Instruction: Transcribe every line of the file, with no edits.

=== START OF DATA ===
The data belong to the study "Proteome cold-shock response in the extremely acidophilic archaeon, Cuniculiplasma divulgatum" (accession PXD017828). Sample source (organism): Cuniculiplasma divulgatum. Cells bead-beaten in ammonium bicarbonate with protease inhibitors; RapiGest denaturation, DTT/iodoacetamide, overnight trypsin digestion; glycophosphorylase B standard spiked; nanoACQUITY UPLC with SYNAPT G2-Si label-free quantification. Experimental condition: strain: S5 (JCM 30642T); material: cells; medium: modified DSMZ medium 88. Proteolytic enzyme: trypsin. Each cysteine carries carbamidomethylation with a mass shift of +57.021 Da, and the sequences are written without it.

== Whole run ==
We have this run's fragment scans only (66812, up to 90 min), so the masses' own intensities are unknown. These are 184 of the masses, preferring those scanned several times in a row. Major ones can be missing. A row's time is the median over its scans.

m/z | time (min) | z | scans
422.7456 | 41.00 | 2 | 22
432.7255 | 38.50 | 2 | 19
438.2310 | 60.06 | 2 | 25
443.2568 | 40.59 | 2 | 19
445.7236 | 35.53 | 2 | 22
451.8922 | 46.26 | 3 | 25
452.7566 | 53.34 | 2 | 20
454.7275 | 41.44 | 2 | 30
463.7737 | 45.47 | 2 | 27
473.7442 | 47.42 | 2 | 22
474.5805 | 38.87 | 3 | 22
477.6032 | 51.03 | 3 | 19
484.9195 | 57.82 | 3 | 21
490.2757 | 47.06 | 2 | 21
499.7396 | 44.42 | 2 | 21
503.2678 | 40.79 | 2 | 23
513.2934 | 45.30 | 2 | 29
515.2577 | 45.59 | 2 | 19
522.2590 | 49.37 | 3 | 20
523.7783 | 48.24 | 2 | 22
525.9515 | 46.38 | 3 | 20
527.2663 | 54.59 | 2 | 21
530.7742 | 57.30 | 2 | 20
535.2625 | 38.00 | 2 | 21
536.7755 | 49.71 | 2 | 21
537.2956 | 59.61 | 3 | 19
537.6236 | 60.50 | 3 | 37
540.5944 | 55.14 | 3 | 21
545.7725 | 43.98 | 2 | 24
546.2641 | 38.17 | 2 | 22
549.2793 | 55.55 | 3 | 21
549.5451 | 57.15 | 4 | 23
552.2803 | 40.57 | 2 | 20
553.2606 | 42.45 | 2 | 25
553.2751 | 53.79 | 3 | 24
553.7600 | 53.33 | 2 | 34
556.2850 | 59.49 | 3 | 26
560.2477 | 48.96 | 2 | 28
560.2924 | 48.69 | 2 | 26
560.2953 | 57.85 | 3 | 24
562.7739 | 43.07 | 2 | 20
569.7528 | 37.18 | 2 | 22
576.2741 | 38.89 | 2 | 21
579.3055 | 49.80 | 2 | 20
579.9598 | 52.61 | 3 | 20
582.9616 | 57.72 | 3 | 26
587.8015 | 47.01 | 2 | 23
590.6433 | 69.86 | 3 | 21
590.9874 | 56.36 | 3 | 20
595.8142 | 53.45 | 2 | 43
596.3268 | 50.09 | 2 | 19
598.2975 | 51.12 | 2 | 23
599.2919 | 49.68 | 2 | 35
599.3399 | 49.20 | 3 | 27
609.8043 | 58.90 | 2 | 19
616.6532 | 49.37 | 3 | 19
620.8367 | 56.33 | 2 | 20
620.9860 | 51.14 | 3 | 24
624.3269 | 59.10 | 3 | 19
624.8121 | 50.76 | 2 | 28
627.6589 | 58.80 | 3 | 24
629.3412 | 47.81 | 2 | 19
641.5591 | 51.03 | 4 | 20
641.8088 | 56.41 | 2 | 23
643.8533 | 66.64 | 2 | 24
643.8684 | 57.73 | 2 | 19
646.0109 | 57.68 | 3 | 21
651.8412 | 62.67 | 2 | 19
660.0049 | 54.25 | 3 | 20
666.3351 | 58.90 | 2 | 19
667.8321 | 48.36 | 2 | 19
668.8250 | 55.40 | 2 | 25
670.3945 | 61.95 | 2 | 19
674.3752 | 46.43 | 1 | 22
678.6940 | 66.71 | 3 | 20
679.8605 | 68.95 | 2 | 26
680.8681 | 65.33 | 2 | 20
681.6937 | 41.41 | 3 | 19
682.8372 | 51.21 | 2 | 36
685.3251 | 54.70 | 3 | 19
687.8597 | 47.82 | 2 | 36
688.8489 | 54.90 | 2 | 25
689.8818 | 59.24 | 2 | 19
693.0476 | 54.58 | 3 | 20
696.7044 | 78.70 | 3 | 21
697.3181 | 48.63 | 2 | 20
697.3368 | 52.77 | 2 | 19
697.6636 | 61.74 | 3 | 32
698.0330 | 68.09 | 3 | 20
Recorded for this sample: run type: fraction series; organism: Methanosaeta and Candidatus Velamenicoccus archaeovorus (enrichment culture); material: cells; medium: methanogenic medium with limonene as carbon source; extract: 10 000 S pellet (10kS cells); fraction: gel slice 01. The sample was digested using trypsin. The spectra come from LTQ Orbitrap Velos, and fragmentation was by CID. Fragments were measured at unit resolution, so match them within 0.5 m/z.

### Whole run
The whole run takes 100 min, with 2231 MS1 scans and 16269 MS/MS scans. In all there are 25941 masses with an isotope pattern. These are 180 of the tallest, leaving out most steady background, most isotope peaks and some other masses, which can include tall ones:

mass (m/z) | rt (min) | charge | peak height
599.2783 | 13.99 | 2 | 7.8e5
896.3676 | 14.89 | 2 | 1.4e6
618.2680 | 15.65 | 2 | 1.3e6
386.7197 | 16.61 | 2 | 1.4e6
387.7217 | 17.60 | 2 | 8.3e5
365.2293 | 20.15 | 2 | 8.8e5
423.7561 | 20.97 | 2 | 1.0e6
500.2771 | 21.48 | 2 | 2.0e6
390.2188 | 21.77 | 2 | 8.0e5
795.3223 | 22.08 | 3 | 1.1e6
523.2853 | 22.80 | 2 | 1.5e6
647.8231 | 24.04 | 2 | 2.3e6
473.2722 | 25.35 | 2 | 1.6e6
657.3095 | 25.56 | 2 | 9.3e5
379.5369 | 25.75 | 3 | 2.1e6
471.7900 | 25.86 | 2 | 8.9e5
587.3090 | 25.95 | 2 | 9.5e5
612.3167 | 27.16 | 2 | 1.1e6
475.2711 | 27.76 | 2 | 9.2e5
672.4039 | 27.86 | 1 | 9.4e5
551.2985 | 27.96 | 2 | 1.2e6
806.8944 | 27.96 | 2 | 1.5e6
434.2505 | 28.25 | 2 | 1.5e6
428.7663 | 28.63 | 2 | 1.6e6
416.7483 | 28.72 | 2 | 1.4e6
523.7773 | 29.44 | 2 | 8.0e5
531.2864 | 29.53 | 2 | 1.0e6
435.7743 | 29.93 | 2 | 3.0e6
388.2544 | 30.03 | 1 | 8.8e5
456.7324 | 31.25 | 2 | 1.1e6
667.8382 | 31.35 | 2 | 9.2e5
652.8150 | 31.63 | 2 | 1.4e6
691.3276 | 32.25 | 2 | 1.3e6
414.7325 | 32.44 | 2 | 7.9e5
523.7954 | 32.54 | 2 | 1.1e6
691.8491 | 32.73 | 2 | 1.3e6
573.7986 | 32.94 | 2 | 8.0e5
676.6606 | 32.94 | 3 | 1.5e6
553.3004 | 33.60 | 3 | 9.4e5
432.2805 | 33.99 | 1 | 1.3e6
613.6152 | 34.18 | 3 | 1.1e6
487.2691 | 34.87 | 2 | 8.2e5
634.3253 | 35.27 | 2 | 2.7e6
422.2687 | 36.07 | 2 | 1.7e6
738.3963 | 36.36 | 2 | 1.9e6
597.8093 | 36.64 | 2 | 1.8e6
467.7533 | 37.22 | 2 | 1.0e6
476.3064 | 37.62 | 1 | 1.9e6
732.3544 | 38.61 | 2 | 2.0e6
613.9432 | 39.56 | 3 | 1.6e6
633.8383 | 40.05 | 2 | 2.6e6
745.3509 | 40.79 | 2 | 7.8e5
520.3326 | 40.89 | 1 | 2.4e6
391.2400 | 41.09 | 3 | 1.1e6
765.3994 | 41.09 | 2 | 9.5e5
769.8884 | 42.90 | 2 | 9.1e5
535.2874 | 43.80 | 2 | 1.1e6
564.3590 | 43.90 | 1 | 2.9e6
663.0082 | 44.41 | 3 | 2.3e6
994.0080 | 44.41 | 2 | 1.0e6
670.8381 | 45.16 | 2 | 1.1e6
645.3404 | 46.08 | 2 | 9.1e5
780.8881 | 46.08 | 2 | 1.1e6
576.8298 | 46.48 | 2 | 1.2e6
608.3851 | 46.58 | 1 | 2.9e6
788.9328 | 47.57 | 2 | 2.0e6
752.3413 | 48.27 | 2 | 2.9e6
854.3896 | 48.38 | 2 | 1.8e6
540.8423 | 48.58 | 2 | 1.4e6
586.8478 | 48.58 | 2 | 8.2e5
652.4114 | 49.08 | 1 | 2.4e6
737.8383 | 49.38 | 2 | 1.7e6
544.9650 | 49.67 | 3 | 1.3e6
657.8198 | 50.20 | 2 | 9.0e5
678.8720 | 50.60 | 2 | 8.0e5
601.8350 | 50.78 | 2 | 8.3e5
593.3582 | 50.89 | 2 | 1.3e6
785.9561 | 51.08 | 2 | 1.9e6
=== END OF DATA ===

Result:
The data belong to the study "Proteome cold-shock response in the extremely acidophilic archaeon, Cuniculiplasma divulgatum" (accession PXD017828). Sample source (organism): Cuniculiplasma divulgatum. Cells bead-beaten in ammonium bicarbonate with protease inhibitors; RapiGest denaturation, DTT/iodoacetamide, overnight trypsin digestion; glycophosphorylase B standard spiked; nanoACQUITY UPLC with SYNAPT G2-Si label-free quantification. Experimental condition: strain: S5 (JCM 30642T); material: cells; medium: modified DSMZ medium 88. Proteolytic enzyme: trypsin. Each cysteine carries carbamidomethylation with a mass shift of +57.021 Da, and the sequences are written without it.

== Whole run ==
We have this run's fragment scans only (66812, up to 90 min), so the masses' own intensities are unknown. These are 184 of the masses, preferring those scanned several times in a row. Major ones can be missing. A row's time is the median over its scans.

m/z | time (min) | z | scans
422.7456 | 41.00 | 2 | 22
432.7255 | 38.50 | 2 | 19
438.2310 | 60.06 | 2 | 25
443.2568 | 40.59 | 2 | 19
445.7236 | 35.53 | 2 | 22
451.8922 | 46.26 | 3 | 25
452.7566 | 53.34 | 2 | 20
454.7275 | 41.44 | 2 | 30
463.7737 | 45.47 | 2 | 27
473.7442 | 47.42 | 2 | 22
474.5805 | 38.87 | 3 | 22
477.6032 | 51.03 | 3 | 19
484.9195 | 57.82 | 3 | 21
490.2757 | 47.06 | 2 | 21
499.7396 | 44.42 | 2 | 21
503.2678 | 40.79 | 2 | 23
513.2934 | 45.30 | 2 | 29
515.2577 | 45.59 | 2 | 19
522.2590 | 49.37 | 3 | 20
523.7783 | 48.24 | 2 | 22
525.9515 | 46.38 | 3 | 20
527.2663 | 54.59 | 2 | 21
530.7742 | 57.30 | 2 | 20
535.2625 | 38.00 | 2 | 21
536.7755 | 49.71 | 2 | 21
537.2956 | 59.61 | 3 | 19
537.6236 | 60.50 | 3 | 37
540.5944 | 55.14 | 3 | 21
545.7725 | 43.98 | 2 | 24
546.2641 | 38.17 | 2 | 22
549.2793 | 55.55 | 3 | 21
549.5451 | 57.15 | 4 | 23
552.2803 | 40.57 | 2 | 20
553.2606 | 42.45 | 2 | 25
553.2751 | 53.79 | 3 | 24
553.7600 | 53.33 | 2 | 34
556.2850 | 59.49 | 3 | 26
560.2477 | 48.96 | 2 | 28
560.2924 | 48.69 | 2 | 26
560.2953 | 57.85 | 3 | 24
562.7739 | 43.07 | 2 | 20
569.7528 | 37.18 | 2 | 22
576.2741 | 38.89 | 2 | 21
579.3055 | 49.80 | 2 | 20
579.9598 | 52.61 | 3 | 20
582.9616 | 57.72 | 3 | 26
587.8015 | 47.01 | 2 | 23
590.6433 | 69.86 | 3 | 21
590.9874 | 56.36 | 3 | 20
595.8142 | 53.45 | 2 | 43
596.3268 | 50.09 | 2 | 19
598.2975 | 51.12 | 2 | 23
599.2919 | 49.68 | 2 | 35
599.3399 | 49.20 | 3 | 27
609.8043 | 58.90 | 2 | 19
616.6532 | 49.37 | 3 | 19
620.8367 | 56.33 | 2 | 20
620.9860 | 51.14 | 3 | 24
624.3269 | 59.10 | 3 | 19
624.8121 | 50.76 | 2 | 28
627.6589 | 58.80 | 3 | 24
629.3412 | 47.81 | 2 | 19
641.5591 | 51.03 | 4 | 20
641.8088 | 56.41 | 2 | 23
643.8533 | 66.64 | 2 | 24
643.8684 | 57.73 | 2 | 19
646.0109 | 57.68 | 3 | 21
651.8412 | 62.67 | 2 | 19
660.0049 | 54.25 | 3 | 20
666.3351 | 58.90 | 2 | 19
667.8321 | 48.36 | 2 | 19
668.8250 | 55.40 | 2 | 25
670.3945 | 61.95 | 2 | 19
674.3752 | 46.43 | 1 | 22
678.6940 | 66.71 | 3 | 20
679.8605 | 68.95 | 2 | 26
680.8681 | 65.33 | 2 | 20
681.6937 | 41.41 | 3 | 19
682.8372 | 51.21 | 2 | 36
685.3251 | 54.70 | 3 | 19
687.8597 | 47.82 | 2 | 36
688.8489 | 54.90 | 2 | 25
689.8818 | 59.24 | 2 | 19
693.0476 | 54.58 | 3 | 20
696.7044 | 78.70 | 3 | 21
697.3181 | 48.63 | 2 | 20
697.3368 | 52.77 | 2 | 19
697.6636 | 61.74 | 3 | 32
698.0330 | 68.09 | 3 | 20
Recorded for this sample: run type: fraction series; organism: Methanosaeta and Candidatus Velamenicoccus archaeovorus (enrichment culture); material: cells; medium: methanogenic medium with limonene as carbon source; extract: 10 000 S pellet (10kS cells); fraction: gel slice 01. The sample was digested using trypsin. The spectra come from LTQ Orbitrap Velos, and fragmentation was by CID. Fragments were measured at unit resolution, so match them within 0.5 m/z.

### Whole run
The whole run takes 100 min, with 2231 MS1 scans and 16269 MS/MS scans. In all there are 25941 masses with an isotope pattern. These are 180 of the tallest, leaving out most steady background, most isotope peaks and some other masses, which can include tall ones:

mass (m/z) | rt (min) | charge | peak height
599.2783 | 13.99 | 2 | 7.8e5
896.3676 | 14.89 | 2 | 1.4e6
618.2680 | 15.65 | 2 | 1.3e6
386.7197 | 16.61 | 2 | 1.4e6
387.7217 | 17.60 | 2 | 8.3e5
365.2293 | 20.15 | 2 | 8.8e5
423.7561 | 20.97 | 2 | 1.0e6
500.2771 | 21.48 | 2 | 2.0e6
390.2188 | 21.77 | 2 | 8.0e5
795.3223 | 22.08 | 3 | 1.1e6
523.2853 | 22.80 | 2 | 1.5e6
647.8231 | 24.04 | 2 | 2.3e6
473.2722 | 25.35 | 2 | 1.6e6
657.3095 | 25.56 | 2 | 9.3e5
379.5369 | 25.75 | 3 | 2.1e6
471.7900 | 25.86 | 2 | 8.9e5
587.3090 | 25.95 | 2 | 9.5e5
612.3167 | 27.16 | 2 | 1.1e6
475.2711 | 27.76 | 2 | 9.2e5
672.4039 | 27.86 | 1 | 9.4e5
551.2985 | 27.96 | 2 | 1.2e6
806.8944 | 27.96 | 2 | 1.5e6
434.2505 | 28.25 | 2 | 1.5e6
428.7663 | 28.63 | 2 | 1.6e6
416.7483 | 28.72 | 2 | 1.4e6
523.7773 | 29.44 | 2 | 8.0e5
531.2864 | 29.53 | 2 | 1.0e6
435.7743 | 29.93 | 2 | 3.0e6
388.2544 | 30.03 | 1 | 8.8e5
456.7324 | 31.25 | 2 | 1.1e6
667.8382 | 31.35 | 2 | 9.2e5
652.8150 | 31.63 | 2 | 1.4e6
691.3276 | 32.25 | 2 | 1.3e6
414.7325 | 32.44 | 2 | 7.9e5
523.7954 | 32.54 | 2 | 1.1e6
691.8491 | 32.73 | 2 | 1.3e6
573.7986 | 32.94 | 2 | 8.0e5
676.6606 | 32.94 | 3 | 1.5e6
553.3004 | 33.60 | 3 | 9.4e5
432.2805 | 33.99 | 1 | 1.3e6
613.6152 | 34.18 | 3 | 1.1e6
487.2691 | 34.87 | 2 | 8.2e5
634.3253 | 35.27 | 2 | 2.7e6
422.2687 | 36.07 | 2 | 1.7e6
738.3963 | 36.36 | 2 | 1.9e6
597.8093 | 36.64 | 2 | 1.8e6
467.7533 | 37.22 | 2 | 1.0e6
476.3064 | 37.62 | 1 | 1.9e6
732.3544 | 38.61 | 2 | 2.0e6
613.9432 | 39.56 | 3 | 1.6e6
633.8383 | 40.05 | 2 | 2.6e6
745.3509 | 40.79 | 2 | 7.8e5
520.3326 | 40.89 | 1 | 2.4e6
391.2400 | 41.09 | 3 | 1.1e6
765.3994 | 41.09 | 2 | 9.5e5
769.8884 | 42.90 | 2 | 9.1e5
535.2874 | 43.80 | 2 | 1.1e6
564.3590 | 43.90 | 1 | 2.9e6
663.0082 | 44.41 | 3 | 2.3e6
994.0080 | 44.41 | 2 | 1.0e6
670.8381 | 45.16 | 2 | 1.1e6
645.3404 | 46.08 | 2 | 9.1e5
780.8881 | 46.08 | 2 | 1.1e6
576.8298 | 46.48 | 2 | 1.2e6
608.3851 | 46.58 | 1 | 2.9e6
788.9328 | 47.57 | 2 | 2.0e6
752.3413 | 48.27 | 2 | 2.9e6
854.3896 | 48.38 | 2 | 1.8e6
540.8423 | 48.58 | 2 | 1.4e6
586.8478 | 48.58 | 2 | 8.2e5
652.4114 | 49.08 | 1 | 2.4e6
737.8383 | 49.38 | 2 | 1.7e6
544.9650 | 49.67 | 3 | 1.3e6
657.8198 | 50.20 | 2 | 9.0e5
678.8720 | 50.60 | 2 | 8.0e5
601.8350 | 50.78 | 2 | 8.3e5
593.3582 | 50.89 | 2 | 1.3e6
785.9561 | 51.08 | 2 | 1.9e6